She told me that while "of course" she's a lay person - having raised kids, had a career and so on - really her goal in retirement was to practice deeply and being retired she was curious how to approach practice I suggested to her that she be a "monk in the world" and that fit her well. So we worked on that together.

One of the difficult things for her about the monk side of that equation is that one aspect of home leaving is releasing from attachment to your family. She was in a bit of a crisis with her fully grown children. She was deeply involved and in constant touch, and it was getting to be too much for them. They love her deeply - I've been learning something about how deeply lately actually - but they were fed up and they were telling her so and it upset her deeply. Kind of rocked her to the core. If I'm not Alec and Dan's mother, who am I? She asked me.

She took the in-the-world part seriously too. Not just helping to take care of our sangha but doing serious volunteering in the community. On the planning commission. Boards of organizations. Helping many important groups in our town move forward with her keen intelligence, impeccable follow through, and organizational savvy.

And of course she knew full well in her head that here was a deep practice of letting go. And she did. She softened, she released, she was very deliberate and careful about it. She found a new way of being with them and after a while they relaxed too. She was able to reconnect in a new way and this was especially important in terms of her two granddaughters - Alec's sons in Florida - whom she loved and admired deeply.

After this big shift had played out it occurred to me to question the "of course I'm a lay person." I suggested that she honor her ongoing deep practice by ordaining. She was thrilled, and it turned out she'd thought of that years ago but given up on the idea. And we did that. She was ordained in September 2013 and that Fall entered monastic practice at Tassajara Zen Monastery at the age of 78.

Most of her book is about those three months and the years she spent afterwards digesting the lessons learned from that experience. Mostly about letting go and accepting things as they are in an ever deeper way. Accepting that she couldn't do everything "right" was a deep part.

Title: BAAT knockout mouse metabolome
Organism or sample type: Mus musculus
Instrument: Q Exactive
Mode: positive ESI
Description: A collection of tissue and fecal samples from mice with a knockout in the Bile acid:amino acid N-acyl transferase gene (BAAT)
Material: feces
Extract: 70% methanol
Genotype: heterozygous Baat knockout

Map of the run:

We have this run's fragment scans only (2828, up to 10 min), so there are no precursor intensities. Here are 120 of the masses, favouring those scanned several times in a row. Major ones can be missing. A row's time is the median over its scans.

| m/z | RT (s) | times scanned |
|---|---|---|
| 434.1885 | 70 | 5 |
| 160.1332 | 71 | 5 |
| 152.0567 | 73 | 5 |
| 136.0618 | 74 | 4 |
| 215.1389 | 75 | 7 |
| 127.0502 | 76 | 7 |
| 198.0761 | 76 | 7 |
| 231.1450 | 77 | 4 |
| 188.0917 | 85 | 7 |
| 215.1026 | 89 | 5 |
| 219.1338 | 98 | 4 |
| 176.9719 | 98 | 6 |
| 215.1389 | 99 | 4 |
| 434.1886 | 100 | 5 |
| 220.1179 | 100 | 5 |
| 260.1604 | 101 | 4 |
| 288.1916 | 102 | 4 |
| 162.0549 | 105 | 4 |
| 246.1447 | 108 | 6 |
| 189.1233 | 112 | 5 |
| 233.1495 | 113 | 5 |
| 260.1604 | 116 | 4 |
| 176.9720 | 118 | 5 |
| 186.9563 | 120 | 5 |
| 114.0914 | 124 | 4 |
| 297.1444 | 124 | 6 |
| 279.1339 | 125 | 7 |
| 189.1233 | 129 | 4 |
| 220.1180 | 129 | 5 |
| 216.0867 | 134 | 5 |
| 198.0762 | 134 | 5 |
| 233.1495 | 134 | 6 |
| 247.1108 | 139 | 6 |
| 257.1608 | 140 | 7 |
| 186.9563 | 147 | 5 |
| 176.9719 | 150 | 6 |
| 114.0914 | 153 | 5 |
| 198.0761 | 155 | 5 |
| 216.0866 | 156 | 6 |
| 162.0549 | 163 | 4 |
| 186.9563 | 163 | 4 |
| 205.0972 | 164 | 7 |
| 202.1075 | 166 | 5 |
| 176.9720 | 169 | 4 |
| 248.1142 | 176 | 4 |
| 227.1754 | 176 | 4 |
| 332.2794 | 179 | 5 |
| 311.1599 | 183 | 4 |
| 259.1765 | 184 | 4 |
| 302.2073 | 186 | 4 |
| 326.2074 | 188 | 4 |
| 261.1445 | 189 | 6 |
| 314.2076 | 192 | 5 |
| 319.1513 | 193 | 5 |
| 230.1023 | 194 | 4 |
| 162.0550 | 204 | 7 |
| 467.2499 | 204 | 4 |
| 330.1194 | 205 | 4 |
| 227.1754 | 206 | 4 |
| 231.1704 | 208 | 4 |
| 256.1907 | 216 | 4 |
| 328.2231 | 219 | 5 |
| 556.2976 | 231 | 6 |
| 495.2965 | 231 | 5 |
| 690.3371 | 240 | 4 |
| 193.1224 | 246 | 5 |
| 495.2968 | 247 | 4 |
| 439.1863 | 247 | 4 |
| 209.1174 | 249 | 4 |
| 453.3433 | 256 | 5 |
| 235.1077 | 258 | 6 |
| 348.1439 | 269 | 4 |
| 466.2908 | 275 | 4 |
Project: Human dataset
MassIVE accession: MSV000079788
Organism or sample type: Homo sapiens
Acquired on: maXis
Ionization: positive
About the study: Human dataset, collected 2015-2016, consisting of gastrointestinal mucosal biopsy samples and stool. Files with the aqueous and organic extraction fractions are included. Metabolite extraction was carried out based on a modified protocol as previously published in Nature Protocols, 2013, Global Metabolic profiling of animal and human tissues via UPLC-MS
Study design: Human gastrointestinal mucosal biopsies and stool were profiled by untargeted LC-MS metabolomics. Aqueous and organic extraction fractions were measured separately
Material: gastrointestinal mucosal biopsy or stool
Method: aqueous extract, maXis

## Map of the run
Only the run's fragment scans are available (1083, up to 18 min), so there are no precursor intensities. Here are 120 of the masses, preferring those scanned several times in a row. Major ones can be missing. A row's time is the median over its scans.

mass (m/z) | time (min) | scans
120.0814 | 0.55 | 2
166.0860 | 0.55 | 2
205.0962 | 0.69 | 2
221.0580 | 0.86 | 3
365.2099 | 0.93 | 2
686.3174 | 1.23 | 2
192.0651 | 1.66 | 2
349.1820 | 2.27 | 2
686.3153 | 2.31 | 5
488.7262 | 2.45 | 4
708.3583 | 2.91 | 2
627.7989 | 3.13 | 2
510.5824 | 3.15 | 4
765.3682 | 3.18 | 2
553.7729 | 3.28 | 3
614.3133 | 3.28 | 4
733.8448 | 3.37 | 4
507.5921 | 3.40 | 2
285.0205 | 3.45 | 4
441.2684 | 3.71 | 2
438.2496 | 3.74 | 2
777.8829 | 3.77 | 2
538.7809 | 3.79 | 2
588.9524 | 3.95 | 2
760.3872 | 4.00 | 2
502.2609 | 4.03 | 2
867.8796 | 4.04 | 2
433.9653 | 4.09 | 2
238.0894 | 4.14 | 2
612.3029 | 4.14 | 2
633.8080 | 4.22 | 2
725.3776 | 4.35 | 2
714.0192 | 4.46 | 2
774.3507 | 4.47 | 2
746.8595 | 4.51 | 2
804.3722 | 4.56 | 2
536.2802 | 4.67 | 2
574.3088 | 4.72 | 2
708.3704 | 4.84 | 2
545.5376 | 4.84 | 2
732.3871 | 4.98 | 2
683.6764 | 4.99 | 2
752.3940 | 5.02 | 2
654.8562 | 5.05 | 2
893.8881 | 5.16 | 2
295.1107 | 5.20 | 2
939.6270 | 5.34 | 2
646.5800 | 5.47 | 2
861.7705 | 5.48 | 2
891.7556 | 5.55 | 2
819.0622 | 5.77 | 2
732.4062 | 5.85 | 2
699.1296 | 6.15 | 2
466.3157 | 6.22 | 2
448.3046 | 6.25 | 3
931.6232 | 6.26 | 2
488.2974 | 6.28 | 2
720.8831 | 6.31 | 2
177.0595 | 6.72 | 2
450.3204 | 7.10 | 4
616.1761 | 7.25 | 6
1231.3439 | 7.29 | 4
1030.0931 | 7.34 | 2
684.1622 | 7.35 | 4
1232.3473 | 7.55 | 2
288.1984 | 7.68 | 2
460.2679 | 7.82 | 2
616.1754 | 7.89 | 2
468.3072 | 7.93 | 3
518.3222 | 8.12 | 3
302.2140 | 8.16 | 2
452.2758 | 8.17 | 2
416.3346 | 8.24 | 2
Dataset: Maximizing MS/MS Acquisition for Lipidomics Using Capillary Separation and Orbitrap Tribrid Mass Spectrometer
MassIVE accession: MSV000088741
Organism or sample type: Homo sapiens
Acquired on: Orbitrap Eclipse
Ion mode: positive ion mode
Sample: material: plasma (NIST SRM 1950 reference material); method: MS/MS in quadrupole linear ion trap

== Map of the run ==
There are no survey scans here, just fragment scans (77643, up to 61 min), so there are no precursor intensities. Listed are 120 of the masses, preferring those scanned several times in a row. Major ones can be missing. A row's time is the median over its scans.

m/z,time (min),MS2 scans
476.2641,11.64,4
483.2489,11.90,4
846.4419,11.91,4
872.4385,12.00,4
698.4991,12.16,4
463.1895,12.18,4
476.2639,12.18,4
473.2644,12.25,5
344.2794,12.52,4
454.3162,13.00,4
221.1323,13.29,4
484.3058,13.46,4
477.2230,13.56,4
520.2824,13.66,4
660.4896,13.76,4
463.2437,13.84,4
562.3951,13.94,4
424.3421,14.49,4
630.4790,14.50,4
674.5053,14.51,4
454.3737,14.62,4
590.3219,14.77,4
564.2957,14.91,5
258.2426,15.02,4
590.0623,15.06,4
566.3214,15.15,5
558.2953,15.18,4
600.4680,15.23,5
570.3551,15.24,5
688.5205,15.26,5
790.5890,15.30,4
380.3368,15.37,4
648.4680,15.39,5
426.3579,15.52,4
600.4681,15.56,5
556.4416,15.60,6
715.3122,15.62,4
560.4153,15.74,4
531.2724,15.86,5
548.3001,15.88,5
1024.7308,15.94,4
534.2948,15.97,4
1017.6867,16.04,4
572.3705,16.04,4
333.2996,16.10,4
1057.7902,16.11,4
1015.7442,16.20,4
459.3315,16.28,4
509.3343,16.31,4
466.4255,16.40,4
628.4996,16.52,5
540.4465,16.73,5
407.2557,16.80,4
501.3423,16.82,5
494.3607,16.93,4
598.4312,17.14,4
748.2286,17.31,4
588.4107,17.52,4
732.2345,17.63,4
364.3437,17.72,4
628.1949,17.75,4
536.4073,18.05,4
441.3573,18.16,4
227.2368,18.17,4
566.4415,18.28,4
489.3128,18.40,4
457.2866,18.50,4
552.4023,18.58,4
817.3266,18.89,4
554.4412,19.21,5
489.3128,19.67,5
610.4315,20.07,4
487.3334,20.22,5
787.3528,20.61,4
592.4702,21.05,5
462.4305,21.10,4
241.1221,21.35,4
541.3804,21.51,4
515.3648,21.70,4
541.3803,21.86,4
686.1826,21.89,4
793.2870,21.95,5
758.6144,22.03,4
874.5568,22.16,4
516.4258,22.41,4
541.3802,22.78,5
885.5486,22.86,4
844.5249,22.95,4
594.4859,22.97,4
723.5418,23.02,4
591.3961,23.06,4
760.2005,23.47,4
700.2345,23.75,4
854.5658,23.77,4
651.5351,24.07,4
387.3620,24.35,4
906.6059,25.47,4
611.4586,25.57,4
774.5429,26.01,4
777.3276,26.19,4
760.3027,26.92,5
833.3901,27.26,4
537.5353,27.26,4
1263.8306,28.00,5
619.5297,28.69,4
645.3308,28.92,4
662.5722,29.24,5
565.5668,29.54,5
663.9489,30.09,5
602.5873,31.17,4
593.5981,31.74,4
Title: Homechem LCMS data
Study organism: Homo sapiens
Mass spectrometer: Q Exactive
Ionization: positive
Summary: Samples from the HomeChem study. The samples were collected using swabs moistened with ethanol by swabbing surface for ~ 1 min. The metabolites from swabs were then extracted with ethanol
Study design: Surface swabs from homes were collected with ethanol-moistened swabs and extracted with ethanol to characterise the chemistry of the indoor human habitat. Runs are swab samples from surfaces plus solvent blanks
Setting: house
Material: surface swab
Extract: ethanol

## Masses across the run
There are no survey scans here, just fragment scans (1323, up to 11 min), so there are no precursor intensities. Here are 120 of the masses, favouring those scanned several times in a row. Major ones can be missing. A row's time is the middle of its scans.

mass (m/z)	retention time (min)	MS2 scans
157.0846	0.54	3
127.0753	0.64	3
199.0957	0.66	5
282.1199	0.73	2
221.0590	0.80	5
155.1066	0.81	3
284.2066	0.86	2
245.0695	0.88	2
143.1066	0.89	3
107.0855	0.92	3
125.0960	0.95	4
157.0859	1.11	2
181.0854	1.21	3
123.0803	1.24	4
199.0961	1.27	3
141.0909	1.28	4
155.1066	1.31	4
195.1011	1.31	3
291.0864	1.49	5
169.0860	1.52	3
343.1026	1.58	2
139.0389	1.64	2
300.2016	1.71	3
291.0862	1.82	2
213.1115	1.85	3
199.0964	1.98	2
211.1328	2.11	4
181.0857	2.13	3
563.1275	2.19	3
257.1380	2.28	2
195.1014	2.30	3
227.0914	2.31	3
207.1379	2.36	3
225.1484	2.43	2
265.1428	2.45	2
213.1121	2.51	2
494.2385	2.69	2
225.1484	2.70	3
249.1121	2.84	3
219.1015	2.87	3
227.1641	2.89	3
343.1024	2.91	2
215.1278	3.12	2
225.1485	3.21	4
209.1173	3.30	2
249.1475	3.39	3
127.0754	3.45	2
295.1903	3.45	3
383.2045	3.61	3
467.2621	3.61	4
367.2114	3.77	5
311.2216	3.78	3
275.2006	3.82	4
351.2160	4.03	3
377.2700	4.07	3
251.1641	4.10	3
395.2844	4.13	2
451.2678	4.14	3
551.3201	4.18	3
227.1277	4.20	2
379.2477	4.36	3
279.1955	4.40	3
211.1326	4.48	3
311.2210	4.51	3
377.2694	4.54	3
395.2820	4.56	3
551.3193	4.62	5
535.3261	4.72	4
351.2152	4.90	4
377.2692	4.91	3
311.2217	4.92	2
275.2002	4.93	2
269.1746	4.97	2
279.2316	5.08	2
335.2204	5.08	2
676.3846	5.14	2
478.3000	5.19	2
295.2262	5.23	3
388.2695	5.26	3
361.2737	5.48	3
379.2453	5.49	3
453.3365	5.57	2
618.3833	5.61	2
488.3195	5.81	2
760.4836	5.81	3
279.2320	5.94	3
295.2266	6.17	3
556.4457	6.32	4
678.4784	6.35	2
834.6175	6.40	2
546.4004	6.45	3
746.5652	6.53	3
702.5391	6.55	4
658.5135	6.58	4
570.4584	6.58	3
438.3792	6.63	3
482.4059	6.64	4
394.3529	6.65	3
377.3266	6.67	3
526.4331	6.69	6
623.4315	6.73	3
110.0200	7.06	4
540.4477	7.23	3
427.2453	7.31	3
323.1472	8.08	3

Tassajara is a rigorous place. The wake up bell is before 4am. There is zazen and work all day. Sitting into the evening. Day after day after day after day. The training periods are 90 days long. It's challenging for young energetic bodies. You can imagine doing that in your late 70's. Our dear friend Kate took this on in her early 70's. One of these days I need to send a student there who's actually a reasonable age to be doing such things.

It was hard for sure. Very hard. But also valuable. Very valuable for her. Please do read her book.

Returning she served the sangha so deeply. She was a very strong president of our board who took on major organizational clarifications and improvements. She was steady. She was here. She got along well with almost everyone.

As a priest and emerging sangha she worked mostly with people one on one at her house. We periodically renew a mentorship program here - it's about time for another renewal actually - pairing senior students with newer folks and Edie's pairings always seemed to turn into deep dharma friendships that lasted the rest of her life. Word quietly spread that if you asked Edie she'd suggest tea and a dharma book to read together.

This turned out to be really fortunate because in the last years or her life it became increasingly hard for her to spend the energy to get to the Zendo. Especially with our primary practice happening in the evenings. And sesshin got to be too challenging physically - another opportunity for her to practice some challenging letting go. But she could still host students at her house and she did. There are many of them among us tonight.

Her last teaching for us was about conscious aging. She set her usual intelligence, organization, and thoughtfulness to the task. That's a whole other dharma talk maybe but she did exactly that. Aged consciously, carefully, step by step. Changing and modifying her routines and choices as her body changed. She wasn't always happy about that - this isn't the story of a perfect saint - but she accepted it.

The last two times I saw her. The 2nd to last she was pretty well house bound but mobile. Trailing an oxygen tube we made tea together and sat down at the table to plan her memorial ceremony - yes she planned her own memorial ceremony with me. A favorite late life story from her was when she called the burial at sea service to make arrangements to do that the captain said, "wow I don't think I've ever gotten a call from the person in the box before!" Conscious aging  to the max. Realistic. No denial. Step by step.

She also studied traditional Buddhist texts a bit and her last words probably reflect that. After her consciousness was starting to leave in the last few days, she'd been silent for maybe 36 hours, she woke up at 3am and said, "Access the light for this is a solemn moment!" Her daughter in law sitting with her snoozing in the chair asked her, "what was that Edie?" and she repeated those words very clearly ennunciating each one. Then she was again silent and withdrawn. A few hours later she left her body to us for one last teaching.

The last teaching: washing and dressing the body, sitting together, her drawing us together.